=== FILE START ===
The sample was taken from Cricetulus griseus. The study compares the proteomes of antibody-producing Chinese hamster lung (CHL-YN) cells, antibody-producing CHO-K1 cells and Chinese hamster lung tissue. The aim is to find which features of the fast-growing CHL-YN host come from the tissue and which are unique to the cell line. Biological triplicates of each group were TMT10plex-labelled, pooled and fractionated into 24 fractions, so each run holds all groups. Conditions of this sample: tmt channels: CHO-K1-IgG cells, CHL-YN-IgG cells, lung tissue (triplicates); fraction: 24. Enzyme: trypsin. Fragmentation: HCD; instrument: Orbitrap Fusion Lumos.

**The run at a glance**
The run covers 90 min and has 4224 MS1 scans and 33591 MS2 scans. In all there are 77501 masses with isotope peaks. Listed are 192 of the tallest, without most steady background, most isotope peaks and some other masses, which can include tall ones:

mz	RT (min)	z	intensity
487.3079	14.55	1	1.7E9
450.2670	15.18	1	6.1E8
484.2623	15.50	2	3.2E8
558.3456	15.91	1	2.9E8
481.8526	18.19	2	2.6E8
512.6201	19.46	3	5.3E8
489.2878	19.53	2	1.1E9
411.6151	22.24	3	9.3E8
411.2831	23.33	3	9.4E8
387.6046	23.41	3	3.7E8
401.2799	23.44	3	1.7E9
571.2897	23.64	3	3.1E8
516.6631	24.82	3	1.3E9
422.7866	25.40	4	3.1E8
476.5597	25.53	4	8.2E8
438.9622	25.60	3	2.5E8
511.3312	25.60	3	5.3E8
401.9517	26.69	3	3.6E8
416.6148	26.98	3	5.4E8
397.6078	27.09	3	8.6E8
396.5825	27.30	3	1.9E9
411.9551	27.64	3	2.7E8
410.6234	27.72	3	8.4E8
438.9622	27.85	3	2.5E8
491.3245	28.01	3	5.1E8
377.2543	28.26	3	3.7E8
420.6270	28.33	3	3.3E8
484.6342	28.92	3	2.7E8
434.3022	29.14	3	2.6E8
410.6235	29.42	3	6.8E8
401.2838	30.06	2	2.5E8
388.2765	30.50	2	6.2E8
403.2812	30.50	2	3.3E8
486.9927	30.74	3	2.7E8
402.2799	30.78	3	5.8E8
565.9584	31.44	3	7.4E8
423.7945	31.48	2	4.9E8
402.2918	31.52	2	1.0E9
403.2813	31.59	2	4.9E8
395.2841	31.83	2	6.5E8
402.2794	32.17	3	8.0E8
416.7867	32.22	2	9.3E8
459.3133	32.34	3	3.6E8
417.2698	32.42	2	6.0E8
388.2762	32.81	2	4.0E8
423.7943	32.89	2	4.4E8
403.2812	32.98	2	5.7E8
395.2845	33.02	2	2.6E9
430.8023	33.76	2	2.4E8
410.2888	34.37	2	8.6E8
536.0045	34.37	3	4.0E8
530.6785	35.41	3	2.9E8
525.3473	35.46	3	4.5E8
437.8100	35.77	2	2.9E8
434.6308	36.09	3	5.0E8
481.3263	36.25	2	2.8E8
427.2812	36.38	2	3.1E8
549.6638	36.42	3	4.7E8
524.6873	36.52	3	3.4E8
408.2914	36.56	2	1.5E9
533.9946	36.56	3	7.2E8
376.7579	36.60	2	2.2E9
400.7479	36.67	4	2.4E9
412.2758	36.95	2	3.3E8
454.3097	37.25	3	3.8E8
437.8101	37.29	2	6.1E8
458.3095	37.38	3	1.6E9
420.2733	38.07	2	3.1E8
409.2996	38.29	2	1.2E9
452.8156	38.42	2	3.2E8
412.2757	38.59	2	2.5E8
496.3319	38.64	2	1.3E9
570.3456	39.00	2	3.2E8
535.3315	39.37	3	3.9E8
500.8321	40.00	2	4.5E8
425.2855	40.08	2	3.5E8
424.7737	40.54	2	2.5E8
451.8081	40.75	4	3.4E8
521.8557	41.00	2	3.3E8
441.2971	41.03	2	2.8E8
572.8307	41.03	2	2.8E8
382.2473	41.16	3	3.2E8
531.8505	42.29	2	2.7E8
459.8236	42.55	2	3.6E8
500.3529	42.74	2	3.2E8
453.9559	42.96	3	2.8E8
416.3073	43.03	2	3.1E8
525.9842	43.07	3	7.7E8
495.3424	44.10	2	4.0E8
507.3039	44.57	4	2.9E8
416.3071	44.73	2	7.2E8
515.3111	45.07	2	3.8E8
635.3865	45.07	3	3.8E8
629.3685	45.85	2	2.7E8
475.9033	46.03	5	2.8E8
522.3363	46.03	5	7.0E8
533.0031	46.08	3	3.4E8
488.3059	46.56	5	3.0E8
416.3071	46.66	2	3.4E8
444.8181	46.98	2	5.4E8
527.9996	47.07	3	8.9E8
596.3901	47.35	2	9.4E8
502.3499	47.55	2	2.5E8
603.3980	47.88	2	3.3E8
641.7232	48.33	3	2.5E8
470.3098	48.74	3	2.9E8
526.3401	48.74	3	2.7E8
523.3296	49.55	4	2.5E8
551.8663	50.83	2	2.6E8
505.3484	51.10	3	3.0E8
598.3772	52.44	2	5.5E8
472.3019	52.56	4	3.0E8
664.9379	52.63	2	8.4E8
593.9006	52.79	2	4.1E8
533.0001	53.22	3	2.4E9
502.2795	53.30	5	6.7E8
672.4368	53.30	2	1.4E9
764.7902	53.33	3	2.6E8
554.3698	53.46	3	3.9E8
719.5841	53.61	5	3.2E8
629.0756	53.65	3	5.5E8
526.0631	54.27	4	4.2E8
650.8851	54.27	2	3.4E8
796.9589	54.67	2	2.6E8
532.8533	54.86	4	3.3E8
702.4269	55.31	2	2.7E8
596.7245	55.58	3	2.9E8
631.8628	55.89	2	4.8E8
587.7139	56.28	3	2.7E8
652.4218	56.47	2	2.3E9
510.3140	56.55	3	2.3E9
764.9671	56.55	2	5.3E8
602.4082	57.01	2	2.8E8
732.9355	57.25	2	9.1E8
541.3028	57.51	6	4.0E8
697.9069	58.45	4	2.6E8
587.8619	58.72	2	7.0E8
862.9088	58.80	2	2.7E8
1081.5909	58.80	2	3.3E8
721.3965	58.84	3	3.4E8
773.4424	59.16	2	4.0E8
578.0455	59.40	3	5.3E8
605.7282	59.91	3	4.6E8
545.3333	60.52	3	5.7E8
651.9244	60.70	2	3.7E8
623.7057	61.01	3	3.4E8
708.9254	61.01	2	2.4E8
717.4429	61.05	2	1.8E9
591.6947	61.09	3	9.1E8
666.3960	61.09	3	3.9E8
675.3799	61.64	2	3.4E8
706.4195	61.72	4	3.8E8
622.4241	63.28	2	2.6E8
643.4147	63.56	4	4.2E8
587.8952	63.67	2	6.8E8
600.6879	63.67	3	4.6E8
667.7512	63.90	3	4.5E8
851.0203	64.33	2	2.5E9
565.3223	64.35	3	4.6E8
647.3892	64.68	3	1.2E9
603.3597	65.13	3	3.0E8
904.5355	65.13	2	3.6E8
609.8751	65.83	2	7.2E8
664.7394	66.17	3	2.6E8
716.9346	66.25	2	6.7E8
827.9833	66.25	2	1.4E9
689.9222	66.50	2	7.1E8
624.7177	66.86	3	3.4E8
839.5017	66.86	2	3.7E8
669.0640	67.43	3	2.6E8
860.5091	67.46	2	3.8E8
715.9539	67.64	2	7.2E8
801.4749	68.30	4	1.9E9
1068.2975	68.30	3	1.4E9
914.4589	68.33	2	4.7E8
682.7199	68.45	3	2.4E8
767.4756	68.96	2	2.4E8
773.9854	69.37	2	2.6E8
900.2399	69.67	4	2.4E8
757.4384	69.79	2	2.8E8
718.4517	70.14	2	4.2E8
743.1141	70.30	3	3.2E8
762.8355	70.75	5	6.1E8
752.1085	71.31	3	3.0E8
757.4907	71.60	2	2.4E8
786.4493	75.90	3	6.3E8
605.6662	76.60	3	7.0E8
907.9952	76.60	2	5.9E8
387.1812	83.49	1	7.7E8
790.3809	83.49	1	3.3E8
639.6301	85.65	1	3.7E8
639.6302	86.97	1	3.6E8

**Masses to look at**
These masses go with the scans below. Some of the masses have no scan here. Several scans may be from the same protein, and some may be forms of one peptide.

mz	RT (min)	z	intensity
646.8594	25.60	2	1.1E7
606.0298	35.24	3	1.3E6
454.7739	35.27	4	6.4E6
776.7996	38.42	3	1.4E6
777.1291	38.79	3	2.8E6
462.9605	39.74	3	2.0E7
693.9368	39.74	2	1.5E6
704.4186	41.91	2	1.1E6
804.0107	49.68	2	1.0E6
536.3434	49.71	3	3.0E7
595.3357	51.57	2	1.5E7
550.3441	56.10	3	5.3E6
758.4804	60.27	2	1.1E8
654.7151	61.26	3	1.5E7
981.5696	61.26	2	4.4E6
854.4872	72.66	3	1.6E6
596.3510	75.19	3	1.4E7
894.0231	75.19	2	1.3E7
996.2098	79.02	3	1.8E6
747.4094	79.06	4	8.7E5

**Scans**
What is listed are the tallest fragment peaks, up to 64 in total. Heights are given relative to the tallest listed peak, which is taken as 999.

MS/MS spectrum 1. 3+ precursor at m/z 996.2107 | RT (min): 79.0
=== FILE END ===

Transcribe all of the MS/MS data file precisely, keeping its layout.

The sample was taken from Cricetulus griseus. The study compares the proteomes of antibody-producing Chinese hamster lung (CHL-YN) cells, antibody-producing CHO-K1 cells and Chinese hamster lung tissue. The aim is to find which features of the fast-growing CHL-YN host come from the tissue and which are unique to the cell line. Biological triplicates of each group were TMT10plex-labelled, pooled and fractionated into 24 fractions, so each run holds all groups. Conditions of this sample: tmt channels: CHO-K1-IgG cells, CHL-YN-IgG cells, lung tissue (triplicates); fraction: 24. Enzyme: trypsin. Fragmentation: HCD; instrument: Orbitrap Fusion Lumos.

**The run at a glance**
The run covers 90 min and has 4224 MS1 scans and 33591 MS2 scans. In all there are 77501 masses with isotope peaks. Listed are 192 of the tallest, without most steady background, most isotope peaks and some other masses, which can include tall ones:

mz	RT (min)	z	intensity
487.3079	14.55	1	1.7E9
450.2670	15.18	1	6.1E8
484.2623	15.50	2	3.2E8
558.3456	15.91	1	2.9E8
481.8526	18.19	2	2.6E8
512.6201	19.46	3	5.3E8
489.2878	19.53	2	1.1E9
411.6151	22.24	3	9.3E8
411.2831	23.33	3	9.4E8
387.6046	23.41	3	3.7E8
401.2799	23.44	3	1.7E9
571.2897	23.64	3	3.1E8
516.6631	24.82	3	1.3E9
422.7866	25.40	4	3.1E8
476.5597	25.53	4	8.2E8
438.9622	25.60	3	2.5E8
511.3312	25.60	3	5.3E8
401.9517	26.69	3	3.6E8
416.6148	26.98	3	5.4E8
397.6078	27.09	3	8.6E8
396.5825	27.30	3	1.9E9
411.9551	27.64	3	2.7E8
410.6234	27.72	3	8.4E8
438.9622	27.85	3	2.5E8
491.3245	28.01	3	5.1E8
377.2543	28.26	3	3.7E8
420.6270	28.33	3	3.3E8
484.6342	28.92	3	2.7E8
434.3022	29.14	3	2.6E8
410.6235	29.42	3	6.8E8
401.2838	30.06	2	2.5E8
388.2765	30.50	2	6.2E8
403.2812	30.50	2	3.3E8
486.9927	30.74	3	2.7E8
402.2799	30.78	3	5.8E8
565.9584	31.44	3	7.4E8
423.7945	31.48	2	4.9E8
402.2918	31.52	2	1.0E9
403.2813	31.59	2	4.9E8
395.2841	31.83	2	6.5E8
402.2794	32.17	3	8.0E8
416.7867	32.22	2	9.3E8
459.3133	32.34	3	3.6E8
417.2698	32.42	2	6.0E8
388.2762	32.81	2	4.0E8
423.7943	32.89	2	4.4E8
403.2812	32.98	2	5.7E8
395.2845	33.02	2	2.6E9
430.8023	33.76	2	2.4E8
410.2888	34.37	2	8.6E8
536.0045	34.37	3	4.0E8
530.6785	35.41	3	2.9E8
525.3473	35.46	3	4.5E8
437.8100	35.77	2	2.9E8
434.6308	36.09	3	5.0E8
481.3263	36.25	2	2.8E8
427.2812	36.38	2	3.1E8
549.6638	36.42	3	4.7E8
524.6873	36.52	3	3.4E8
408.2914	36.56	2	1.5E9
533.9946	36.56	3	7.2E8
376.7579	36.60	2	2.2E9
400.7479	36.67	4	2.4E9
412.2758	36.95	2	3.3E8
454.3097	37.25	3	3.8E8
437.8101	37.29	2	6.1E8
458.3095	37.38	3	1.6E9
420.2733	38.07	2	3.1E8
409.2996	38.29	2	1.2E9
452.8156	38.42	2	3.2E8
412.2757	38.59	2	2.5E8
496.3319	38.64	2	1.3E9
570.3456	39.00	2	3.2E8
535.3315	39.37	3	3.9E8
500.8321	40.00	2	4.5E8
425.2855	40.08	2	3.5E8
424.7737	40.54	2	2.5E8
451.8081	40.75	4	3.4E8
521.8557	41.00	2	3.3E8
441.2971	41.03	2	2.8E8
572.8307	41.03	2	2.8E8
382.2473	41.16	3	3.2E8
531.8505	42.29	2	2.7E8
459.8236	42.55	2	3.6E8
500.3529	42.74	2	3.2E8
453.9559	42.96	3	2.8E8
416.3073	43.03	2	3.1E8
525.9842	43.07	3	7.7E8
495.3424	44.10	2	4.0E8
507.3039	44.57	4	2.9E8
416.3071	44.73	2	7.2E8
515.3111	45.07	2	3.8E8
635.3865	45.07	3	3.8E8
629.3685	45.85	2	2.7E8
475.9033	46.03	5	2.8E8
522.3363	46.03	5	7.0E8
533.0031	46.08	3	3.4E8
488.3059	46.56	5	3.0E8
416.3071	46.66	2	3.4E8
444.8181	46.98	2	5.4E8
527.9996	47.07	3	8.9E8
596.3901	47.35	2	9.4E8
502.3499	47.55	2	2.5E8
603.3980	47.88	2	3.3E8
641.7232	48.33	3	2.5E8
470.3098	48.74	3	2.9E8
526.3401	48.74	3	2.7E8
523.3296	49.55	4	2.5E8
551.8663	50.83	2	2.6E8
505.3484	51.10	3	3.0E8
598.3772	52.44	2	5.5E8
472.3019	52.56	4	3.0E8
664.9379	52.63	2	8.4E8
593.9006	52.79	2	4.1E8
533.0001	53.22	3	2.4E9
502.2795	53.30	5	6.7E8
672.4368	53.30	2	1.4E9
764.7902	53.33	3	2.6E8
554.3698	53.46	3	3.9E8
719.5841	53.61	5	3.2E8
629.0756	53.65	3	5.5E8
526.0631	54.27	4	4.2E8
650.8851	54.27	2	3.4E8
796.9589	54.67	2	2.6E8
532.8533	54.86	4	3.3E8
702.4269	55.31	2	2.7E8
596.7245	55.58	3	2.9E8
631.8628	55.89	2	4.8E8
587.7139	56.28	3	2.7E8
652.4218	56.47	2	2.3E9
510.3140	56.55	3	2.3E9
764.9671	56.55	2	5.3E8
602.4082	57.01	2	2.8E8
732.9355	57.25	2	9.1E8
541.3028	57.51	6	4.0E8
697.9069	58.45	4	2.6E8
587.8619	58.72	2	7.0E8
862.9088	58.80	2	2.7E8
1081.5909	58.80	2	3.3E8
721.3965	58.84	3	3.4E8
773.4424	59.16	2	4.0E8
578.0455	59.40	3	5.3E8
605.7282	59.91	3	4.6E8
545.3333	60.52	3	5.7E8
651.9244	60.70	2	3.7E8
623.7057	61.01	3	3.4E8
708.9254	61.01	2	2.4E8
717.4429	61.05	2	1.8E9
591.6947	61.09	3	9.1E8
666.3960	61.09	3	3.9E8
675.3799	61.64	2	3.4E8
706.4195	61.72	4	3.8E8
622.4241	63.28	2	2.6E8
643.4147	63.56	4	4.2E8
587.8952	63.67	2	6.8E8
600.6879	63.67	3	4.6E8
667.7512	63.90	3	4.5E8
851.0203	64.33	2	2.5E9
565.3223	64.35	3	4.6E8
647.3892	64.68	3	1.2E9
603.3597	65.13	3	3.0E8
904.5355	65.13	2	3.6E8
609.8751	65.83	2	7.2E8
664.7394	66.17	3	2.6E8
716.9346	66.25	2	6.7E8
827.9833	66.25	2	1.4E9
689.9222	66.50	2	7.1E8
624.7177	66.86	3	3.4E8
839.5017	66.86	2	3.7E8
669.0640	67.43	3	2.6E8
860.5091	67.46	2	3.8E8
715.9539	67.64	2	7.2E8
801.4749	68.30	4	1.9E9
1068.2975	68.30	3	1.4E9
914.4589	68.33	2	4.7E8
682.7199	68.45	3	2.4E8
767.4756	68.96	2	2.4E8
773.9854	69.37	2	2.6E8
900.2399	69.67	4	2.4E8
757.4384	69.79	2	2.8E8
718.4517	70.14	2	4.2E8
743.1141	70.30	3	3.2E8
762.8355	70.75	5	6.1E8
752.1085	71.31	3	3.0E8
757.4907	71.60	2	2.4E8
786.4493	75.90	3	6.3E8
605.6662	76.60	3	7.0E8
907.9952	76.60	2	5.9E8
387.1812	83.49	1	7.7E8
790.3809	83.49	1	3.3E8
639.6301	85.65	1	3.7E8
639.6302	86.97	1	3.6E8

**Masses to look at**
These masses go with the scans below. Some of the masses have no scan here. Several scans may be from the same protein, and some may be forms of one peptide.

mz	RT (min)	z	intensity
646.8594	25.60	2	1.1E7
606.0298	35.24	3	1.3E6
454.7739	35.27	4	6.4E6
776.7996	38.42	3	1.4E6
777.1291	38.79	3	2.8E6
462.9605	39.74	3	2.0E7
693.9368	39.74	2	1.5E6
704.4186	41.91	2	1.1E6
804.0107	49.68	2	1.0E6
536.3434	49.71	3	3.0E7
595.3357	51.57	2	1.5E7
550.3441	56.10	3	5.3E6
758.4804	60.27	2	1.1E8
654.7151	61.26	3	1.5E7
981.5696	61.26	2	4.4E6
854.4872	72.66	3	1.6E6
596.3510	75.19	3	1.4E7
894.0231	75.19	2	1.3E7
996.2098	79.02	3	1.8E6
747.4094	79.06	4	8.7E5

**Scans**
What is listed are the tallest fragment peaks, up to 64 in total. Heights are given relative to the tallest listed peak, which is taken as 999.

MS/MS spectrum 1. 3+ precursor at m/z 996.2107 | RT (min): 79.0